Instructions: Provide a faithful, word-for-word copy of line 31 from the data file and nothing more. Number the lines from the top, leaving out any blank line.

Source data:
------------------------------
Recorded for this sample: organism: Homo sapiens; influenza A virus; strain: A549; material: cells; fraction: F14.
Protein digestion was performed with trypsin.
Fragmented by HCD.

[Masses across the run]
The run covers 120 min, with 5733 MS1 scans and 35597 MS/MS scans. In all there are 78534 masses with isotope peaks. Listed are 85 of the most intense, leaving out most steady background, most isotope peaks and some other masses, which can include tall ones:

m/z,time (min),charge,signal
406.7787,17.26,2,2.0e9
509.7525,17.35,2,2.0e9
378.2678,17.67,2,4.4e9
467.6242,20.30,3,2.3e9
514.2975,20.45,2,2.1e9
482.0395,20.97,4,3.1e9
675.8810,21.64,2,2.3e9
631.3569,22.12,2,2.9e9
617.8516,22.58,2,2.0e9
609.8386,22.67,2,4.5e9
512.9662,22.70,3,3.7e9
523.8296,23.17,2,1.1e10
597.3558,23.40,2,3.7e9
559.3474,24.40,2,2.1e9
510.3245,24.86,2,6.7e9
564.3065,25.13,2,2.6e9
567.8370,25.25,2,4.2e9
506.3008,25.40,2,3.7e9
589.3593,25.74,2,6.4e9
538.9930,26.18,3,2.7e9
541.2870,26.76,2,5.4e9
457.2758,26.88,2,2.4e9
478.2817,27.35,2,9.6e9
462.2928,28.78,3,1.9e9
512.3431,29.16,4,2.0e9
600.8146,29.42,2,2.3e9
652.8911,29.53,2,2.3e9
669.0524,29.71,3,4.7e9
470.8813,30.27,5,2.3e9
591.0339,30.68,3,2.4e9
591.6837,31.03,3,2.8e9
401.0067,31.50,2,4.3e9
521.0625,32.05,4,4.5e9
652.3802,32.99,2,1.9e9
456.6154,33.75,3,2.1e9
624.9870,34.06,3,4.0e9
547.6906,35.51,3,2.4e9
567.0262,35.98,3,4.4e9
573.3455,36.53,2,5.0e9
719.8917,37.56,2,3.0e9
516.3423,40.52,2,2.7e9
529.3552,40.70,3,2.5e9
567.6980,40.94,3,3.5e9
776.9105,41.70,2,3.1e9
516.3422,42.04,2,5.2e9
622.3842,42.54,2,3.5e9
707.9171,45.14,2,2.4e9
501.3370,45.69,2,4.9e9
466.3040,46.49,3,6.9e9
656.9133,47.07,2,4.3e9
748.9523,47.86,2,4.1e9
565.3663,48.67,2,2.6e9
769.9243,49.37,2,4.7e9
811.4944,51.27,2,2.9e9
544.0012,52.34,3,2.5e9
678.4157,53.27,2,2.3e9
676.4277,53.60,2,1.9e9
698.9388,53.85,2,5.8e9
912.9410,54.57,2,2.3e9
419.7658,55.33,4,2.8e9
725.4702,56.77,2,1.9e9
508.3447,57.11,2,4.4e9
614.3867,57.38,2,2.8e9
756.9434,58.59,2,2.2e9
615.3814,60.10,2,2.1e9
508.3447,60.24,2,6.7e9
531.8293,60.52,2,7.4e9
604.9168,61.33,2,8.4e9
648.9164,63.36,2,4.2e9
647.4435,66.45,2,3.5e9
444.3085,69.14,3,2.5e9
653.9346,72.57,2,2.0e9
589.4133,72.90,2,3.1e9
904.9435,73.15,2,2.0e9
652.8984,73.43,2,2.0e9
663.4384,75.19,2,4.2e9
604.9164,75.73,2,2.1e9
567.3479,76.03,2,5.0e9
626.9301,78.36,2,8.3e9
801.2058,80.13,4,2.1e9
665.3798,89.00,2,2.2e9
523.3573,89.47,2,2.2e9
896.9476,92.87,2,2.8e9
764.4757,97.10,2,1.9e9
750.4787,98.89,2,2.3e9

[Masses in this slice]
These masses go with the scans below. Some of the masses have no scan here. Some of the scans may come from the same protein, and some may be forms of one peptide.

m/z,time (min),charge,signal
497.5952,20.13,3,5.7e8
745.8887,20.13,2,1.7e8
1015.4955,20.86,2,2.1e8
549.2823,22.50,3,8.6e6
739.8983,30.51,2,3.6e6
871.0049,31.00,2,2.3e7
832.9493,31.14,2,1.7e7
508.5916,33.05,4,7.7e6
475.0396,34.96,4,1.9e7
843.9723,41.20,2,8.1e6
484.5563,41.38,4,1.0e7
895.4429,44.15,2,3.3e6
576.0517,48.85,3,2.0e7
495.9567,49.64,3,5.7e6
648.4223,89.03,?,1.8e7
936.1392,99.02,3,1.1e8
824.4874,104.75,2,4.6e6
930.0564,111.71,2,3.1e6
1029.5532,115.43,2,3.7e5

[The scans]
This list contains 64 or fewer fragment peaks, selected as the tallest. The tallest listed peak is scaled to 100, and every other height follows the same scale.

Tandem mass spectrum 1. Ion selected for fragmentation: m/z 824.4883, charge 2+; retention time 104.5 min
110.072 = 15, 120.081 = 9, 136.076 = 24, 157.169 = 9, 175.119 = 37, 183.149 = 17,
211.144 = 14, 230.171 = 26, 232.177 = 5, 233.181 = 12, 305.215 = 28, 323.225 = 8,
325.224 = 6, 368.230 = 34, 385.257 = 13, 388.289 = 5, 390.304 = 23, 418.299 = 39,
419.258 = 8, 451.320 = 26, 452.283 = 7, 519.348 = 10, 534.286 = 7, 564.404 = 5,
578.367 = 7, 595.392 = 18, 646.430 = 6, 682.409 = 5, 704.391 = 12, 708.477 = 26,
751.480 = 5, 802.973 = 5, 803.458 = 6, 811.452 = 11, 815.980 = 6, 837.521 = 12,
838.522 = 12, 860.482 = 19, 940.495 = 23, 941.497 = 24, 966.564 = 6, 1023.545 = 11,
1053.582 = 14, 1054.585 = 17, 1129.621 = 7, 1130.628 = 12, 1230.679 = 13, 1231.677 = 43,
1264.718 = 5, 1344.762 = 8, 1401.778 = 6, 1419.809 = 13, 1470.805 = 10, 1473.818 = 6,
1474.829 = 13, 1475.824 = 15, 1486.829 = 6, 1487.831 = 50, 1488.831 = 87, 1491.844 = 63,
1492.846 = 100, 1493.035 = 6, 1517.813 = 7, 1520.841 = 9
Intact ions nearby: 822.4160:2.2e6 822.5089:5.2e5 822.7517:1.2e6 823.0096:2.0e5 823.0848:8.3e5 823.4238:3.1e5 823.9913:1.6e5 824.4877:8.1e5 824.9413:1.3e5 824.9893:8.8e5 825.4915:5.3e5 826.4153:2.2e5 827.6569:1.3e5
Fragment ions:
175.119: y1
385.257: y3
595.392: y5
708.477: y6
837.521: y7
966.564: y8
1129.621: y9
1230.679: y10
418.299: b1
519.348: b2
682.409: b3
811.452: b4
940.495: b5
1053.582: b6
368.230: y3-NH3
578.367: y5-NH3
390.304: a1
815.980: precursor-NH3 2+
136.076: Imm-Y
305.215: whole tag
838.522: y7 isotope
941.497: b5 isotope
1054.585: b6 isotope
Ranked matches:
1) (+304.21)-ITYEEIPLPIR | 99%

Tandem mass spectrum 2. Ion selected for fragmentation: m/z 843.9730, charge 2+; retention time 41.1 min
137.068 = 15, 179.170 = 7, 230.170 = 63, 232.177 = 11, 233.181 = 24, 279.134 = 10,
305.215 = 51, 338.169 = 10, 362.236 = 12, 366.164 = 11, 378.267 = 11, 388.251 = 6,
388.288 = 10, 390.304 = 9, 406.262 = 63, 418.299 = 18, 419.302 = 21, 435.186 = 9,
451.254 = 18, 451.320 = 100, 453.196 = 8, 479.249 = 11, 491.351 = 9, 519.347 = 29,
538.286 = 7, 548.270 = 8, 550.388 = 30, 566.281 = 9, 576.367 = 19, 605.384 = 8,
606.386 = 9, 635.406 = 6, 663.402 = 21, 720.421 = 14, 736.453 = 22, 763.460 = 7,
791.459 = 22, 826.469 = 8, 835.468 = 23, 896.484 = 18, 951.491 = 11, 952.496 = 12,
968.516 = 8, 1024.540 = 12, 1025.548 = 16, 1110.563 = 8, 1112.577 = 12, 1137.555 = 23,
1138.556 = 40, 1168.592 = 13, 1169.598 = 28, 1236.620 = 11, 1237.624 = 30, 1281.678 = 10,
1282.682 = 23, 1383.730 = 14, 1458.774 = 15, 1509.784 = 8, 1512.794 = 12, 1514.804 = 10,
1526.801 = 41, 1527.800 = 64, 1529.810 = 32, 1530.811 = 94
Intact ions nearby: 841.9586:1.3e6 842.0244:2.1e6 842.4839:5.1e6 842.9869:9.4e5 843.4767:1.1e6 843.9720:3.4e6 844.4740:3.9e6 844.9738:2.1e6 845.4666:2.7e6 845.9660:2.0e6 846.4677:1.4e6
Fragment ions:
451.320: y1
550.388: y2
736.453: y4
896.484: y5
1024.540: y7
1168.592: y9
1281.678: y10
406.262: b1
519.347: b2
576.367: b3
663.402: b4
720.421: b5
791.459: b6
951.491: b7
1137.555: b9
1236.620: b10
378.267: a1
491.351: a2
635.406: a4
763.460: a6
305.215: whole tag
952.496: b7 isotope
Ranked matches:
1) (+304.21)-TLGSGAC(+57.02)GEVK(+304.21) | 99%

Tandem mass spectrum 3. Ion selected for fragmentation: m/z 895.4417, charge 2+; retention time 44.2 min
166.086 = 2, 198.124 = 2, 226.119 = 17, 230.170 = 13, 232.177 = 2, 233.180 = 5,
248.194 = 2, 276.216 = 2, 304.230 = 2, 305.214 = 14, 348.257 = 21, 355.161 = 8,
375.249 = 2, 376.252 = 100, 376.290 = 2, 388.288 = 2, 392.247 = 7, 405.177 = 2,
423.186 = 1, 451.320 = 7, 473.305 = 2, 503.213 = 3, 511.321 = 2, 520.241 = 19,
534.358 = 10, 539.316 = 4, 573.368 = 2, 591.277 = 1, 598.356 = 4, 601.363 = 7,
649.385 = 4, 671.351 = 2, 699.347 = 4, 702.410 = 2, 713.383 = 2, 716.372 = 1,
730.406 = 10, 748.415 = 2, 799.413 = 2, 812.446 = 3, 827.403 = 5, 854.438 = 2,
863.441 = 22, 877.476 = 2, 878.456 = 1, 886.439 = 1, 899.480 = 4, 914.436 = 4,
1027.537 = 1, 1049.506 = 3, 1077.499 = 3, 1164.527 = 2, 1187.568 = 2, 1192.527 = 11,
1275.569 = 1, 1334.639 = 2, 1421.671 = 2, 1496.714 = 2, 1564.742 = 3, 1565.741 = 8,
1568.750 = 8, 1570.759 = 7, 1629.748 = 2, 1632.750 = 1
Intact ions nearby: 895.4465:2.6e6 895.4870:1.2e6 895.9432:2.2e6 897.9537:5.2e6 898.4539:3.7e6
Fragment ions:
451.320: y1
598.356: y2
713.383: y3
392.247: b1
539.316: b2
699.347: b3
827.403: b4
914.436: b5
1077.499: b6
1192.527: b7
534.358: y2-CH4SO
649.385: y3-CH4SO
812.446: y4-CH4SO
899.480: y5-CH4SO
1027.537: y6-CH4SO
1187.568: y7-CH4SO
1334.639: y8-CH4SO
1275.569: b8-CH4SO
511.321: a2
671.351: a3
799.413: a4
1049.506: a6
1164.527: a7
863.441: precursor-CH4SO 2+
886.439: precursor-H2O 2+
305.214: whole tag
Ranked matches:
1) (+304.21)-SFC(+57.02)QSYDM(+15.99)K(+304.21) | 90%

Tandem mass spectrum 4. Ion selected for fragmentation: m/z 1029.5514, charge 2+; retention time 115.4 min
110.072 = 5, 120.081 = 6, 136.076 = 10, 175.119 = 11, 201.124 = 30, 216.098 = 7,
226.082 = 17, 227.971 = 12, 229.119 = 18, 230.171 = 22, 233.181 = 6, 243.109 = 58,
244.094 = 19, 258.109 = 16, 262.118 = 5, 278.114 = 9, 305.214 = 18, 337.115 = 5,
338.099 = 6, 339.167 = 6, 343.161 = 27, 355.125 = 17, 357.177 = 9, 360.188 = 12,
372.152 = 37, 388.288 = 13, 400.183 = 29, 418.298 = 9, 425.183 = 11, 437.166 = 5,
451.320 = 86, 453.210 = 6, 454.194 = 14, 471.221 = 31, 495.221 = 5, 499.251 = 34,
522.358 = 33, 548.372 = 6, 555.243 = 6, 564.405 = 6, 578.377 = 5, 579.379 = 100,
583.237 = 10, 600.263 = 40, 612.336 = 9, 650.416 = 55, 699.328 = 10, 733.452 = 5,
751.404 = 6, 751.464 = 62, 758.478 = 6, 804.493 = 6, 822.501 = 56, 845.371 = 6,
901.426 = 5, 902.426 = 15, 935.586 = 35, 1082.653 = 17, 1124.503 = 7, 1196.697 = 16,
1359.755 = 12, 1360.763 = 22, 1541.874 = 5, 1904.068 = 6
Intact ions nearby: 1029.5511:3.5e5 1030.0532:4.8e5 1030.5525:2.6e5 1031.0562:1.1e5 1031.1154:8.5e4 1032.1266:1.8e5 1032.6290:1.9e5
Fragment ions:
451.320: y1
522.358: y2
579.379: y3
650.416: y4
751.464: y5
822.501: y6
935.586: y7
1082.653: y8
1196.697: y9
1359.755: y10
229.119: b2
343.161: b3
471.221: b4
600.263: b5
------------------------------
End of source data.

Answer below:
512.3431,29.16,4,2.0e9